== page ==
In October, the Senate passed the Cybersecurity Information Sharing Act of 2015, or CISA, 74-21. The bill is essentially an information-sharing bill, designed to allow companies that are hit by a hacker to share information—called “cyber threat indicators”—with the U.S. Department of Homeland Security, or DHS. DHS can then put out an alert, share suspicious code and warn other firms about the threat.
The House passed its own version of the bill—Protecting Cyber Networks Act—back in April.
According to the 2014 National Youth Tobacco Survey from the Centers for Disease Control and Prevention and the U.S. Food and Drug Administration’s Center for Tobacco Products, current e-cigarette use (defined as use on at least 1 day in the past 30 days) among high school students jumped from 4.5 percent (660,000) in 2013 to 13.4 percent (2 million) in 2014. Among middle schoolers, use tripled from 2013-201: from 1.1 percent in 2013 to 3.9 percent in 2014. Currently, at least 48 states ban the sale of e-cigarettes or alternative tobacco products to minors.
After the passage of Megan's Law in 1994, state governments began imposing residency restrictions on registered sex offenders. Most of these statutes prohibit sex offenders from living within a set distance of schools or daycare centers. Some states impose additional restrictions, such as prohibiting sex offenders from living near public parks, youth centers, churches, or other places youth may congregate. Some states lack residency restriction statutes, allowing local governments to determine their own restrictions.
State-supported export promotion and foreign direct investments are now a key ingredient to state economic development strategies as state leaders recognize the importance of global markets in the creation of domestic jobs. States support international trade and investment by maintaining or contracting for overseas international trade offices that promote the state’s trade interests and facilitate trade and investment with potential international partners.1 The number of state overseas trade offices has fluctuated over the years.
Last week, the Senate passed the Cybersecurity Information Sharing Act of 2015, or CISA, 74-21. The bill is essentially an information-sharing bill, designed to allow companies that are hit by a hacker to share information--called “cyber threat indicators”--with the U.S. Department of Homeland Security, or DHS. DHS can then put out an alert, share suspicious code and warn other firms about the threat. Cybersecurity is not just a hot topic in Washington, D.C., but also in statehouses across the country.
According to the Jim Casey Youth Opportunities Initiative, 26,000 kids age out of the foster care system each year - and it comes with a big cost. Kids who leave foster care without a permanent family are less likely to graduate from high school or college, more likely to end up homeless and young women are more likely to become pregnant before age 21. This ends up costing society an additional $8 billion for each cohort that leaves foster care. To help address some of these negative outcomes, The Fostering Connections to Success and Increasing Adoptions Act, which became effective in 2010, extended eligibility for benefits to foster kids beyond the age of 18 – up to age 21. Those benefits (Title IV-E) are available to young people if they are:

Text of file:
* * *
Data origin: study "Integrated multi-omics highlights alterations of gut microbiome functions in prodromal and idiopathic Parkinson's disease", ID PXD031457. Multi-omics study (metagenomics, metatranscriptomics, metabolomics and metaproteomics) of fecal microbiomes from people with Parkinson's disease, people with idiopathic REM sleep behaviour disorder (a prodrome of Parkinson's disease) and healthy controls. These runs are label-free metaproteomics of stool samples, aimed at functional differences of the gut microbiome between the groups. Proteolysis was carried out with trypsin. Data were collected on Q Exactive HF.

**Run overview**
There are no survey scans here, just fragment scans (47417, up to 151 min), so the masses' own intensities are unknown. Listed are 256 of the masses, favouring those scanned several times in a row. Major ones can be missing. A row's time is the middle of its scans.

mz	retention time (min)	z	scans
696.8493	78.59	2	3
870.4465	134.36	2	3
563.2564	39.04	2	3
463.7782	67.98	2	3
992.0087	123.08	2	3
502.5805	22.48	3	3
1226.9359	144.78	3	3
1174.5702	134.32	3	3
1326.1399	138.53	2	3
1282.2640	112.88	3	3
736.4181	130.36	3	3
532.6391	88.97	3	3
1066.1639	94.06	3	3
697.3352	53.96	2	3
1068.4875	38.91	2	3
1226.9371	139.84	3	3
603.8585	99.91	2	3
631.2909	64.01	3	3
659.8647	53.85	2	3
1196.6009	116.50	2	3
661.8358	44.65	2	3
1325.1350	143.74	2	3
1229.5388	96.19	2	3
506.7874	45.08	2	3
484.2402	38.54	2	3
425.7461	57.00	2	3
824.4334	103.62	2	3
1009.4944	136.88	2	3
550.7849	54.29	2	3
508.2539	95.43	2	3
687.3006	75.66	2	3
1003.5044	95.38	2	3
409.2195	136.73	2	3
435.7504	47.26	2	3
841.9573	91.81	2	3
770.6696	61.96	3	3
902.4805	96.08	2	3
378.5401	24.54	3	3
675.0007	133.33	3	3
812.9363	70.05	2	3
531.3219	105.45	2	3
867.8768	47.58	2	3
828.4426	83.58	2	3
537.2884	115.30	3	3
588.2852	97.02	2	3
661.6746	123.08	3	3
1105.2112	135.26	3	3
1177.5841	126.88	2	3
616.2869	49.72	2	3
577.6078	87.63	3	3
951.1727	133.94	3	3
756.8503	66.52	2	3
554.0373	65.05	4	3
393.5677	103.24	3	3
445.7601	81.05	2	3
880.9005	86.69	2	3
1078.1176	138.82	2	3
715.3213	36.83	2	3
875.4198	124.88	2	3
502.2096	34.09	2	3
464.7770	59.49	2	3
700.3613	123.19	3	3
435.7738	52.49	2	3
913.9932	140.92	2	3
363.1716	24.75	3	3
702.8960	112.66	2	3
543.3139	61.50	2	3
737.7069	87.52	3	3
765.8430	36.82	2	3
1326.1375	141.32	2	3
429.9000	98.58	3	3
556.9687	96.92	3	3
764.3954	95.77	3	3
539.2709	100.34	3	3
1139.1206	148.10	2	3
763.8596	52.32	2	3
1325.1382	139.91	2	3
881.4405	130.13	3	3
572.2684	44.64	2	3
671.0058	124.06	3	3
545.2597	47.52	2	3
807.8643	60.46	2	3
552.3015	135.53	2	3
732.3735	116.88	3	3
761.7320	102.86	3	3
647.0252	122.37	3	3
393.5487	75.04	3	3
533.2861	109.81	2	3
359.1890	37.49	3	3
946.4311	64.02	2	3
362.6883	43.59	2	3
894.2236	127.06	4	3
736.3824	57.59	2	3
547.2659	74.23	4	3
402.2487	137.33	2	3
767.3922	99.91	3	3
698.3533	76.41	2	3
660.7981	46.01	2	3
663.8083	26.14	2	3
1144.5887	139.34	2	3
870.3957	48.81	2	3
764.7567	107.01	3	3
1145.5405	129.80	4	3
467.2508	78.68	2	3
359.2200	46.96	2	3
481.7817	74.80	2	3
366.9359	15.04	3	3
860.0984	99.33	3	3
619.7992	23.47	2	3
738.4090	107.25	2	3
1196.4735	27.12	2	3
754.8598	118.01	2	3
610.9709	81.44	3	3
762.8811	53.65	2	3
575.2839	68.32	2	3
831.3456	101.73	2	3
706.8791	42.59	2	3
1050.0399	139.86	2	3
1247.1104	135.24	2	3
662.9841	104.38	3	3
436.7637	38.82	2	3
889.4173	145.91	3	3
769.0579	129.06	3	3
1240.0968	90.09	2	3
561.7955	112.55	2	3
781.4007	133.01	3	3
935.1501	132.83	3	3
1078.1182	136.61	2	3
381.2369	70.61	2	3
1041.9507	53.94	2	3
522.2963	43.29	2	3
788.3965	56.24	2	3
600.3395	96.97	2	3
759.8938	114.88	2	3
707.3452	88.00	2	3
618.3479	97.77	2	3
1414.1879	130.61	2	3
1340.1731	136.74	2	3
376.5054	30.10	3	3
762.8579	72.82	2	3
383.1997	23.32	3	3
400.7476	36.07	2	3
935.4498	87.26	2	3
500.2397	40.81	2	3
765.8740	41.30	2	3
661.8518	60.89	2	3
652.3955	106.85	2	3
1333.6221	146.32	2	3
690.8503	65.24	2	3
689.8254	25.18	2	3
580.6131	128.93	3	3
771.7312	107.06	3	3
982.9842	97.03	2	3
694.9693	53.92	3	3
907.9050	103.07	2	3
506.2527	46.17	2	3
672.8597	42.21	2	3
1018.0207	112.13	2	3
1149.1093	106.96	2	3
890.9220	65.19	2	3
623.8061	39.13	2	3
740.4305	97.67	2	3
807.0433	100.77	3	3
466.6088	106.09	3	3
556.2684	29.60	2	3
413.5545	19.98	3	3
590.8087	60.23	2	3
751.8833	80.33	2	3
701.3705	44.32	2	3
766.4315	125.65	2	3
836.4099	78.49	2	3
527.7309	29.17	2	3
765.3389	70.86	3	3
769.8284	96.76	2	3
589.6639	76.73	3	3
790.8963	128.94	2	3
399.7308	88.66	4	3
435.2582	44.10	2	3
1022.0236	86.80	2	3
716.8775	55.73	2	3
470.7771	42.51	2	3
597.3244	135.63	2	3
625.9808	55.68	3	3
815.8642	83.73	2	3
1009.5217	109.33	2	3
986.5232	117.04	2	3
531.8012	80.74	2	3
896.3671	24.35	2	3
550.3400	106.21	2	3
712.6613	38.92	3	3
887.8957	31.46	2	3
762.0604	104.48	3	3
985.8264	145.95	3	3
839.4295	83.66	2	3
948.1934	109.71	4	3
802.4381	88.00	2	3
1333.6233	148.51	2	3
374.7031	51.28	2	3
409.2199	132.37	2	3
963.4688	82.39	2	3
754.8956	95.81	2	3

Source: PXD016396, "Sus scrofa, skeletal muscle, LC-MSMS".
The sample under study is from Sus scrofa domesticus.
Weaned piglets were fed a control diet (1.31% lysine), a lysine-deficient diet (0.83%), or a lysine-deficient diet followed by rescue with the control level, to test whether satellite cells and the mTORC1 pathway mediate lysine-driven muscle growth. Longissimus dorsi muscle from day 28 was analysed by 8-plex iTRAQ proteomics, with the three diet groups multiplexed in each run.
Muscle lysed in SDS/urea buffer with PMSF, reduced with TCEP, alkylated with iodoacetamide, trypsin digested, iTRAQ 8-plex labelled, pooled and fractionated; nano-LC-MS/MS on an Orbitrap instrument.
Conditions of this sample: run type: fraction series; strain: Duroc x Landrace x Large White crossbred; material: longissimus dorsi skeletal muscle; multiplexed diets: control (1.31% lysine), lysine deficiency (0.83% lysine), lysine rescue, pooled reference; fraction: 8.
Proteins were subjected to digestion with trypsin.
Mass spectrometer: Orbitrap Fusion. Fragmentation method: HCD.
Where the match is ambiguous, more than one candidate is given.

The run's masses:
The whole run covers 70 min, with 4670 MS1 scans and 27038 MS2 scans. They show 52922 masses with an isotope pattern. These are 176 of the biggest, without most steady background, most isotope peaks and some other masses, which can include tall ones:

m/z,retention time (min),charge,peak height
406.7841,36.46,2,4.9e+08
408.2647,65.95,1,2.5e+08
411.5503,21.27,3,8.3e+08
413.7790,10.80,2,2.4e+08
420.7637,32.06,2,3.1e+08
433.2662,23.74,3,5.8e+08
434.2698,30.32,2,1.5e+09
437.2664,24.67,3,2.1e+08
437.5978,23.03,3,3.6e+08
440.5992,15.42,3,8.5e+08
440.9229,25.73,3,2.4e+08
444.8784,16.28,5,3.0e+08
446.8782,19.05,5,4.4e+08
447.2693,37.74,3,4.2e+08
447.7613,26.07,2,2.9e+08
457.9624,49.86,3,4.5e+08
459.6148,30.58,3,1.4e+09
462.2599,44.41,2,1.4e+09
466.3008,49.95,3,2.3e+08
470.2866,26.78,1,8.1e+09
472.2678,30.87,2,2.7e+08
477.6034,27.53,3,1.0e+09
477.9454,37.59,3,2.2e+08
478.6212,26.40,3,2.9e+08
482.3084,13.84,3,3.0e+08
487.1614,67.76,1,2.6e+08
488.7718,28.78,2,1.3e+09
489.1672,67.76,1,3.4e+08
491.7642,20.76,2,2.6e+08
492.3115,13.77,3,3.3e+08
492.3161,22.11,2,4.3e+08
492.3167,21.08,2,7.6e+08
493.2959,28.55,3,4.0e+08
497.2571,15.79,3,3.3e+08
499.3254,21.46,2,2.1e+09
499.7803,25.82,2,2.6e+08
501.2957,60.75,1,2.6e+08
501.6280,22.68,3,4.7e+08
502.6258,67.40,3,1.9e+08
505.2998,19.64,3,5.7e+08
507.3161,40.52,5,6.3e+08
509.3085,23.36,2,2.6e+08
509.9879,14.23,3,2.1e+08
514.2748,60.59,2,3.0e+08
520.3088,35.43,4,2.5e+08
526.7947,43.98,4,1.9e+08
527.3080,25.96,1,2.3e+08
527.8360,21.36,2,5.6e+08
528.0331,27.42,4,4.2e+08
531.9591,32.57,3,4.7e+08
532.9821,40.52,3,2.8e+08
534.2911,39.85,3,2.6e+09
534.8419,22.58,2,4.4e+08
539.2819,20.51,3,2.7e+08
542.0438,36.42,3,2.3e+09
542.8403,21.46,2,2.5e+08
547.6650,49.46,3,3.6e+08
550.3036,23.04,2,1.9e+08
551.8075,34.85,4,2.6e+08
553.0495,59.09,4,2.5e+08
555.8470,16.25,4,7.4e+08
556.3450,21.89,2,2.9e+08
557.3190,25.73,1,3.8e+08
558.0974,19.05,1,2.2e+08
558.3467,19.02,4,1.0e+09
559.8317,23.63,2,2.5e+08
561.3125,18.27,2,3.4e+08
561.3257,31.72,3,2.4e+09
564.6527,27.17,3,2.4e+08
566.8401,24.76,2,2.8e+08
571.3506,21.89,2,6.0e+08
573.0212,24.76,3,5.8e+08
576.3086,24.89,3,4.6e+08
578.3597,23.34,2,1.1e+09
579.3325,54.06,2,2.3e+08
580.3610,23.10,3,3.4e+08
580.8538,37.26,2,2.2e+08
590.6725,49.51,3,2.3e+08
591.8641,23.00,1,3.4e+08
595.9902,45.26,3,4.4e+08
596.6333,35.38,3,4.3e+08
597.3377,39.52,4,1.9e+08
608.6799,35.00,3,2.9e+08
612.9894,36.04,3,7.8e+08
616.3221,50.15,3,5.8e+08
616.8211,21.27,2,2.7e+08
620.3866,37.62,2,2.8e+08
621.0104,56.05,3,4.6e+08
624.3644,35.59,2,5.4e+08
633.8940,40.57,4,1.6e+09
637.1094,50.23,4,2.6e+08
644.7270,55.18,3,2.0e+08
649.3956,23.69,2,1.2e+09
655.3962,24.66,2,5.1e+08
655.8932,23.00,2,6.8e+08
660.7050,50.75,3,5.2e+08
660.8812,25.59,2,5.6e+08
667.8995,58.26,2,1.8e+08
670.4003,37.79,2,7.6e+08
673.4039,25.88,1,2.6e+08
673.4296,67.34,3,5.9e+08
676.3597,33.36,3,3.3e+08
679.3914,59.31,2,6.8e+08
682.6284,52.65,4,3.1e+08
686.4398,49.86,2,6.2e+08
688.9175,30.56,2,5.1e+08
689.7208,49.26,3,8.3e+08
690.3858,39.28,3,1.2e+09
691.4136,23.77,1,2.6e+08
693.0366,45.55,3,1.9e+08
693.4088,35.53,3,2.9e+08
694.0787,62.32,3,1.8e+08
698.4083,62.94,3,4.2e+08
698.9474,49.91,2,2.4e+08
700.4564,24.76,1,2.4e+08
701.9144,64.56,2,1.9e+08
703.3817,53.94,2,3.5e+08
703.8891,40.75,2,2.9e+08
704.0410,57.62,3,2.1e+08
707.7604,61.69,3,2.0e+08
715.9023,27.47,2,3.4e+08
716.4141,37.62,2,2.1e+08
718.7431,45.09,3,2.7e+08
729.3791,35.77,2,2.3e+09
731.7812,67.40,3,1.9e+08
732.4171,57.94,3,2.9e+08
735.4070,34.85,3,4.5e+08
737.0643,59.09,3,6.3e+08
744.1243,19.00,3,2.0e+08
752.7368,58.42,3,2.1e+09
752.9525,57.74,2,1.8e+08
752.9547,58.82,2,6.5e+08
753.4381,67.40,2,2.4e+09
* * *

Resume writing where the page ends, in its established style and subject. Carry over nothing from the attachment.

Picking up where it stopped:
Last week, after Illinois Comptroller Leslie Munger announced that a cash flow problem caused by a deadlock in the state’s budget negotiations would force Illinois to delay its November pension payment, Fitch Ratings--one of the “Big Three” credit rating agencies--lowered the state’s bond rating. For many states, pension reform has been achieved only after long, and often contentious, battles across all three branches of government. To help state leaders better understand how their fellow policymakers are tackling pension concerns, CSG will host a public pension and retirement security policy academy on Thursday, Dec. 10, in conjunction with the CSG 2015 National Conference in Nashville, Tenn. The session will begin with Pensions 101, an overview of pension and retirement security issues facing states.
Higher education R&D spending is funded by a variety of sources, the largest of which is the federal government, which funded 59 percent of spending in 2013, followed by funding from the institutions themselves, which equaled 22 percent. State and local government spending made up 5.5 percent of total R&D spending. During The Triple Helix session at the CSG 2015 National Conference in Nashville, Tenn., experts from government, academia and the private sector will discuss how best to collaborate in developing a long-term strategy to grow the economy.
Research institutions are a key ingredient to innovation and long-term economic growth, and the United States has a long history of being a global leader. According to the National Science Foundation, universities spent $67.2 billion on research and development across all fields in the 2013 fiscal year.